Choosing the Shipping Mode Is Not Black or White . . . How to Decide Between LTL and TL
By improving how shipping mode choice is selected shippers can lower logistics costs. For most companies, the majority of shipments are clearly best routed as either truckload (TL) or less-than-truckload (LTL), so there is no decision to be made. But mode is still an important consideration because it does not take many poor choices on the borderline shipments to significantly negatively impact margins.
The good news is there’s usually a “right” answer, even if it takes some effort (and even a little help from technology or a partner) to figure out. This makes understanding your rates and service requirements extremely important. So, how does a shipper make the best decision for routing a shipment LTL or TL?
When to Choose LTL
As its name implies, LTL is usually the mode best suited to shipments that require less space than an entire trailer. LTL freight is often palletized and weighs between about 100 and 10,000 lbs. The shipper only pays for the weight or space used on the truck, which makes LTL a great choice for small businesses that do not ship large quantities.
LTL carriers often provide higher-touch delivery services, so oversized or oddly shaped items, or shipments requiring extra handling at destination are often best suited for LTL. TL carriers are generally not equipped for special delivery requirements like a lift gate or certain docks as LTL carriers are.
LTL is also often a good solution for parcel shippers with a high volume of packages going to the same destination. Many companies overlook this, but it is often a cost-effective choice, since packages can be combined onto pallets and shipped all together for less than the packages would cost to ship on their own with UPS or FedEx.
At the same time, there are costs associated with LTL shipping that do not exist with truckload. Be sure to understand the accessorial fees that might be associated with the shipment (residential delivery or pick up, lift gate requirements, limited access, etc.). There might also be additional charges depending on the dimensional weight (DIM) of a shipment. The LTL industry is following the lead of small parcel in this regard. With many carriers, items light in weight, but large in size, equate to higher shipping costs.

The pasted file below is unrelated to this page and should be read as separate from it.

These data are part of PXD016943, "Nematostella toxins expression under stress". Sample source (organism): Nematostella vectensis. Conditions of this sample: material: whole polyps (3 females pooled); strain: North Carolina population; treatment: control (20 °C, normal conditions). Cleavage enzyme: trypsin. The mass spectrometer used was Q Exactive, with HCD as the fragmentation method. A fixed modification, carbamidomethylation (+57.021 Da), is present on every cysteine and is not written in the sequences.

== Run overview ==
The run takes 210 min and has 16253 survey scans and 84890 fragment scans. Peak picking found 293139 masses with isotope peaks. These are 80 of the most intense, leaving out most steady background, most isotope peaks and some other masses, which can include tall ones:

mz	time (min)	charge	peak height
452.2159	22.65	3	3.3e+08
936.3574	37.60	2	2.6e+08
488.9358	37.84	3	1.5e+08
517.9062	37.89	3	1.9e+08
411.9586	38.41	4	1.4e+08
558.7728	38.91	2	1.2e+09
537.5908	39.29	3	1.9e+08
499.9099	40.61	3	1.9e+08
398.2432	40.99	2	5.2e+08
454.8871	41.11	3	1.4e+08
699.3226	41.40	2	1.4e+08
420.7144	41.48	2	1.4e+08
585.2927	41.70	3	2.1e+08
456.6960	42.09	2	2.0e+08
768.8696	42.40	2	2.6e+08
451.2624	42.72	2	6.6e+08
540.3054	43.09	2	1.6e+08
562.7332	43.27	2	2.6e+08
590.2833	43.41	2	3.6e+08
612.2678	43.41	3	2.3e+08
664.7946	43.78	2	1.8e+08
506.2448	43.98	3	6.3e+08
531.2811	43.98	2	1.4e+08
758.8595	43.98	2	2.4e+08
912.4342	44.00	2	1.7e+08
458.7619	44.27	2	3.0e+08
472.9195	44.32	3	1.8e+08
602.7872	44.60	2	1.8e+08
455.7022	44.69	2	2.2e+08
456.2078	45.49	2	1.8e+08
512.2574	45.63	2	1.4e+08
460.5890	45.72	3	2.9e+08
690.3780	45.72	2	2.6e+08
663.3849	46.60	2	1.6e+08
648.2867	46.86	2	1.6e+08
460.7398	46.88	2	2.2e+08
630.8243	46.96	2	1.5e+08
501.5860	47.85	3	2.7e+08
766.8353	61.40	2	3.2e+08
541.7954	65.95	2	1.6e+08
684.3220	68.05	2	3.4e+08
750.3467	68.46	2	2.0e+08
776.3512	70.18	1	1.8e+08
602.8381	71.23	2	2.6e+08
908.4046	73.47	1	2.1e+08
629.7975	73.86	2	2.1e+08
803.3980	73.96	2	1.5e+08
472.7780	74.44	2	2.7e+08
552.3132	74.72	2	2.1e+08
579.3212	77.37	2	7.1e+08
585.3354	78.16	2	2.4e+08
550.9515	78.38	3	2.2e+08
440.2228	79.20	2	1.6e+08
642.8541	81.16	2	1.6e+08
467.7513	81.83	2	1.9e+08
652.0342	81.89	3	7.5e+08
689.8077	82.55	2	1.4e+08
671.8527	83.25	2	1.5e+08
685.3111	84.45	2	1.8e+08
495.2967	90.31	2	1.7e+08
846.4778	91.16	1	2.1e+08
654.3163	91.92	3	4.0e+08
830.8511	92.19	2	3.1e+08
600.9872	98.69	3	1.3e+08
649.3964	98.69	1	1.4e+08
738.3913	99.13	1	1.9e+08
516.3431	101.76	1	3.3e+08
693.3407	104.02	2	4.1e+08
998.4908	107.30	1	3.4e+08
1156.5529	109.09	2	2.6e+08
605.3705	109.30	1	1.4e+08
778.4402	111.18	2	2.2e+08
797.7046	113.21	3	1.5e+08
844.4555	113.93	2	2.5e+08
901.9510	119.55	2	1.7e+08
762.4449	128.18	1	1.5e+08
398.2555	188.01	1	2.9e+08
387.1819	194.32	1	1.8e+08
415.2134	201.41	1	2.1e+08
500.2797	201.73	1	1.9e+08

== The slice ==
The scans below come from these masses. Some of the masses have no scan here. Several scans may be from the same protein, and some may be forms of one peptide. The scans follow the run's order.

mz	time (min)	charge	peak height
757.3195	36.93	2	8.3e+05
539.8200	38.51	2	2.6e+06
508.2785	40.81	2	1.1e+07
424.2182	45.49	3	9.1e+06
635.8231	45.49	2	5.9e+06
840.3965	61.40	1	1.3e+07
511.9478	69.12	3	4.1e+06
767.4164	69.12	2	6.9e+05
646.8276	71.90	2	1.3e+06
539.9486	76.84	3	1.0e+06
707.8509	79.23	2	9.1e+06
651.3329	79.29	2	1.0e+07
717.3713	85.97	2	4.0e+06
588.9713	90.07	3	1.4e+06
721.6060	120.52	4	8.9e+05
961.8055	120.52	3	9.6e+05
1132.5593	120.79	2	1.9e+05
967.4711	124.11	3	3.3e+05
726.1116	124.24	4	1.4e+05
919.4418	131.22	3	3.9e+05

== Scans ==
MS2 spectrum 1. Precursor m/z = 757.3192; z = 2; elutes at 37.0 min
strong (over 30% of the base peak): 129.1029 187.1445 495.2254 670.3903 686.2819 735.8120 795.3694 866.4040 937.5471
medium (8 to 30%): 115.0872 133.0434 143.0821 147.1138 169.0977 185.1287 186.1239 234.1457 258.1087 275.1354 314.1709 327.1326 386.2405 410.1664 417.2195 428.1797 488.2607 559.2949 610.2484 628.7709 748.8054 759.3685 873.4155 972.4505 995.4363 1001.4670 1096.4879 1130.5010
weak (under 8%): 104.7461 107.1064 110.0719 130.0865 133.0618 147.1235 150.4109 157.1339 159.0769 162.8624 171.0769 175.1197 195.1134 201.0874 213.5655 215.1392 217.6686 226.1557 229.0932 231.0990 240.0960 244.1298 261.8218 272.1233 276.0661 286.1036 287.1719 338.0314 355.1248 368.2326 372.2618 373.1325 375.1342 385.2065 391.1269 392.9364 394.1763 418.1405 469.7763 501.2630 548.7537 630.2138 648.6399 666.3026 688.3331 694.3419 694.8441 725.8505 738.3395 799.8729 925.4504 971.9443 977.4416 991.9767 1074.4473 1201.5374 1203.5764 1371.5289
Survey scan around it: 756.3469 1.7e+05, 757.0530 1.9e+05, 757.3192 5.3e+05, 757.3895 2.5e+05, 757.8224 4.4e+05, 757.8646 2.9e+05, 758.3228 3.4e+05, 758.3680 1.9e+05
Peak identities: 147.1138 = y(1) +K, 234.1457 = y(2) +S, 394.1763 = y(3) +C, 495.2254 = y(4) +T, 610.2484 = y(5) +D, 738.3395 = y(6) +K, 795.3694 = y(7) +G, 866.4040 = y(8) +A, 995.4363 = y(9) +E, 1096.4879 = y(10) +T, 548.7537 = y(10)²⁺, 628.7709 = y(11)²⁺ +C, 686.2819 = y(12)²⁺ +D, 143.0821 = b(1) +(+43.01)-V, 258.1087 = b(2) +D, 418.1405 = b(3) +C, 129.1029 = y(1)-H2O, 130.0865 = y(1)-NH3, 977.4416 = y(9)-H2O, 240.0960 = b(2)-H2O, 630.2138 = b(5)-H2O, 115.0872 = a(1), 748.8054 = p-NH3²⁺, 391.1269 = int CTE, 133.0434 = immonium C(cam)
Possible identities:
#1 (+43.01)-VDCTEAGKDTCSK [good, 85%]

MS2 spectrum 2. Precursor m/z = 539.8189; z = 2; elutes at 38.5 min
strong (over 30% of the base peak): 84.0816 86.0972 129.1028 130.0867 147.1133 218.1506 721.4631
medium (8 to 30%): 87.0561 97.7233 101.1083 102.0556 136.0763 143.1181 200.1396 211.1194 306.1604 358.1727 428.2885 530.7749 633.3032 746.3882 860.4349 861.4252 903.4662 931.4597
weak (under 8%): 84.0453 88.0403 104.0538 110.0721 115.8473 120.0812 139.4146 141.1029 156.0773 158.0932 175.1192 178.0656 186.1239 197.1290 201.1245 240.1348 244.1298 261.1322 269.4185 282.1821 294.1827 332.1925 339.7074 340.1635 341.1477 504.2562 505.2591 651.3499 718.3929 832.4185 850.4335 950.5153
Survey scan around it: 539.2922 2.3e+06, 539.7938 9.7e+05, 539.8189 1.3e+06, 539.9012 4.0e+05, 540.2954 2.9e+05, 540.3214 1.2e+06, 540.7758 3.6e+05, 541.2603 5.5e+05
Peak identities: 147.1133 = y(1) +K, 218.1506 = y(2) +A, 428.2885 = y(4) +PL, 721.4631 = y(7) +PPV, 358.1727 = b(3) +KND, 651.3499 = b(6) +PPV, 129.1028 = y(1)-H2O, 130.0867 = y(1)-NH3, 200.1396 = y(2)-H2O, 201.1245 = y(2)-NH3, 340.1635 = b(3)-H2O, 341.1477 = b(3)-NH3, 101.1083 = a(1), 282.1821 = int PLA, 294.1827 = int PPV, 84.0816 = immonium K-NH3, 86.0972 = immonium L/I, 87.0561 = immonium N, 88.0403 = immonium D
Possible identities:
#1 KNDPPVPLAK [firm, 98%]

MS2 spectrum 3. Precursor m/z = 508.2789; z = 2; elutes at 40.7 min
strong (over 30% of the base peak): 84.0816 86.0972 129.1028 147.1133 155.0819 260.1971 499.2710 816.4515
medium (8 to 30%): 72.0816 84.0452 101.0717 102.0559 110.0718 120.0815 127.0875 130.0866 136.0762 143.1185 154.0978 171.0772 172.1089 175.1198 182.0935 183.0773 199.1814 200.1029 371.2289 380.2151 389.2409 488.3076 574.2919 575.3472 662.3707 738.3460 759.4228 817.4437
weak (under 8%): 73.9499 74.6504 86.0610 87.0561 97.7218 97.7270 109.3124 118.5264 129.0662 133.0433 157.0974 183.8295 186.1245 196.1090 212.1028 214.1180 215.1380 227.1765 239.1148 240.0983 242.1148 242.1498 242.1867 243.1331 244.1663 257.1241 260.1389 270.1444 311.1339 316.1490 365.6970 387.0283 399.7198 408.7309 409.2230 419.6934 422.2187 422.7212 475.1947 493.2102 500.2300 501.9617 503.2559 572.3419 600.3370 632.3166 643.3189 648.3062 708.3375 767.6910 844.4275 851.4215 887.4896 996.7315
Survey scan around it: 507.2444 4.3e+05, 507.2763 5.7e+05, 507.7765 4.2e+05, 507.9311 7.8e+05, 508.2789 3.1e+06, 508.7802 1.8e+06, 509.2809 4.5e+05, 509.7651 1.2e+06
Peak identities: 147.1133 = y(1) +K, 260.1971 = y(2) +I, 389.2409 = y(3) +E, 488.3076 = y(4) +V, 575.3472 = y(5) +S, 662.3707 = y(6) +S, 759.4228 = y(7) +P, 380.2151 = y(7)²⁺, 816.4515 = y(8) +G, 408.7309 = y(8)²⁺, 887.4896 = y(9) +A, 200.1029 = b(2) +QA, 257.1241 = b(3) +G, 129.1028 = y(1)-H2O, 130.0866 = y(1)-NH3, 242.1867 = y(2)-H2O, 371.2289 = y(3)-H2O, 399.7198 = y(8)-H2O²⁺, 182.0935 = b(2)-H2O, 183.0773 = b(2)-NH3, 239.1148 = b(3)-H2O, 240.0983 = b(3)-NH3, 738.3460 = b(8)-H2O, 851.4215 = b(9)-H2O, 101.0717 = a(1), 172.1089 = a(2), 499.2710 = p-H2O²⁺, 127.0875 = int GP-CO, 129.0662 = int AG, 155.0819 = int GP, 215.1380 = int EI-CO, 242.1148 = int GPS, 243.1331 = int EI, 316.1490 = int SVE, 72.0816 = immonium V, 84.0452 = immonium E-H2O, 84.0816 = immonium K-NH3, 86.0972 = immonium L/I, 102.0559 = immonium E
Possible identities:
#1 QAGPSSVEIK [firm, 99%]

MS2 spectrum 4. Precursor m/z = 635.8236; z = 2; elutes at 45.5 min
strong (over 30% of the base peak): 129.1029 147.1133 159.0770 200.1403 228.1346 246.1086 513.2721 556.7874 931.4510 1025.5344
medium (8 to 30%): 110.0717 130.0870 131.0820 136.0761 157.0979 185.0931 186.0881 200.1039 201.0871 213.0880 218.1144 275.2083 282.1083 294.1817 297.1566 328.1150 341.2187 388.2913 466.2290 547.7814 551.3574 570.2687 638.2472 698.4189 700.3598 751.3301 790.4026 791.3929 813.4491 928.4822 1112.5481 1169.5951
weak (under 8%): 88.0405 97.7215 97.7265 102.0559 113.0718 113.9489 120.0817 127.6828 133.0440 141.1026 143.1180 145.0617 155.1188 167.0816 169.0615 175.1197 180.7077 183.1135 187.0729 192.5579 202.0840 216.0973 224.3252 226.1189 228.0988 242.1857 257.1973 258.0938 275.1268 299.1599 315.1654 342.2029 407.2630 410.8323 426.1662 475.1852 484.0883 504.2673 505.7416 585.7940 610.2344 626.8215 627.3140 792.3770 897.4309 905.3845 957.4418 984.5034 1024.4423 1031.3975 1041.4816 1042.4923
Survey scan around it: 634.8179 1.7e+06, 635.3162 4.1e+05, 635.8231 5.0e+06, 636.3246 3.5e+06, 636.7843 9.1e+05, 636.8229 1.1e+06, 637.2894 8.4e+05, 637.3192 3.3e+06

When TL Is the Best Bet
Full truckload (TL) should be the choice for very large shipments that can take up most of a semi-trailer. A general rule of thumb for using TL is when a shipment consists of ten or more pallets. But note, shipments around this size can go either way.
TL freight is typically contracted to one carrier and does not make as many stops or ever off-load, as is the norm with LTL freight. Because TL is delivered more directly, service times are often faster for the same amount of freight. Also, less damage tends to occur since there is less movement of pallets on or off the truck, or through cross-docks, than there is for LTL.
Full TL offers a more predictable price (usually a fixed or per-mile rate) compared to more complex LTL rates made up of a tariff plus other hard-to-calculate factors. However, the service TL carriers provide is more rigid due to equipment size, as there are constraints for where 48’ and 53’ trailers can unload.
LTL and TL both have benefits and each is suited for specific situations. The hard part for shippers is figuring out the edge cases in which costs and service need to be balanced. There is a point when the LTL cost of a shipment will be higher than the cost to pay for a whole truck. There is no standard rule or equation because every company’s rates and service requirements are different.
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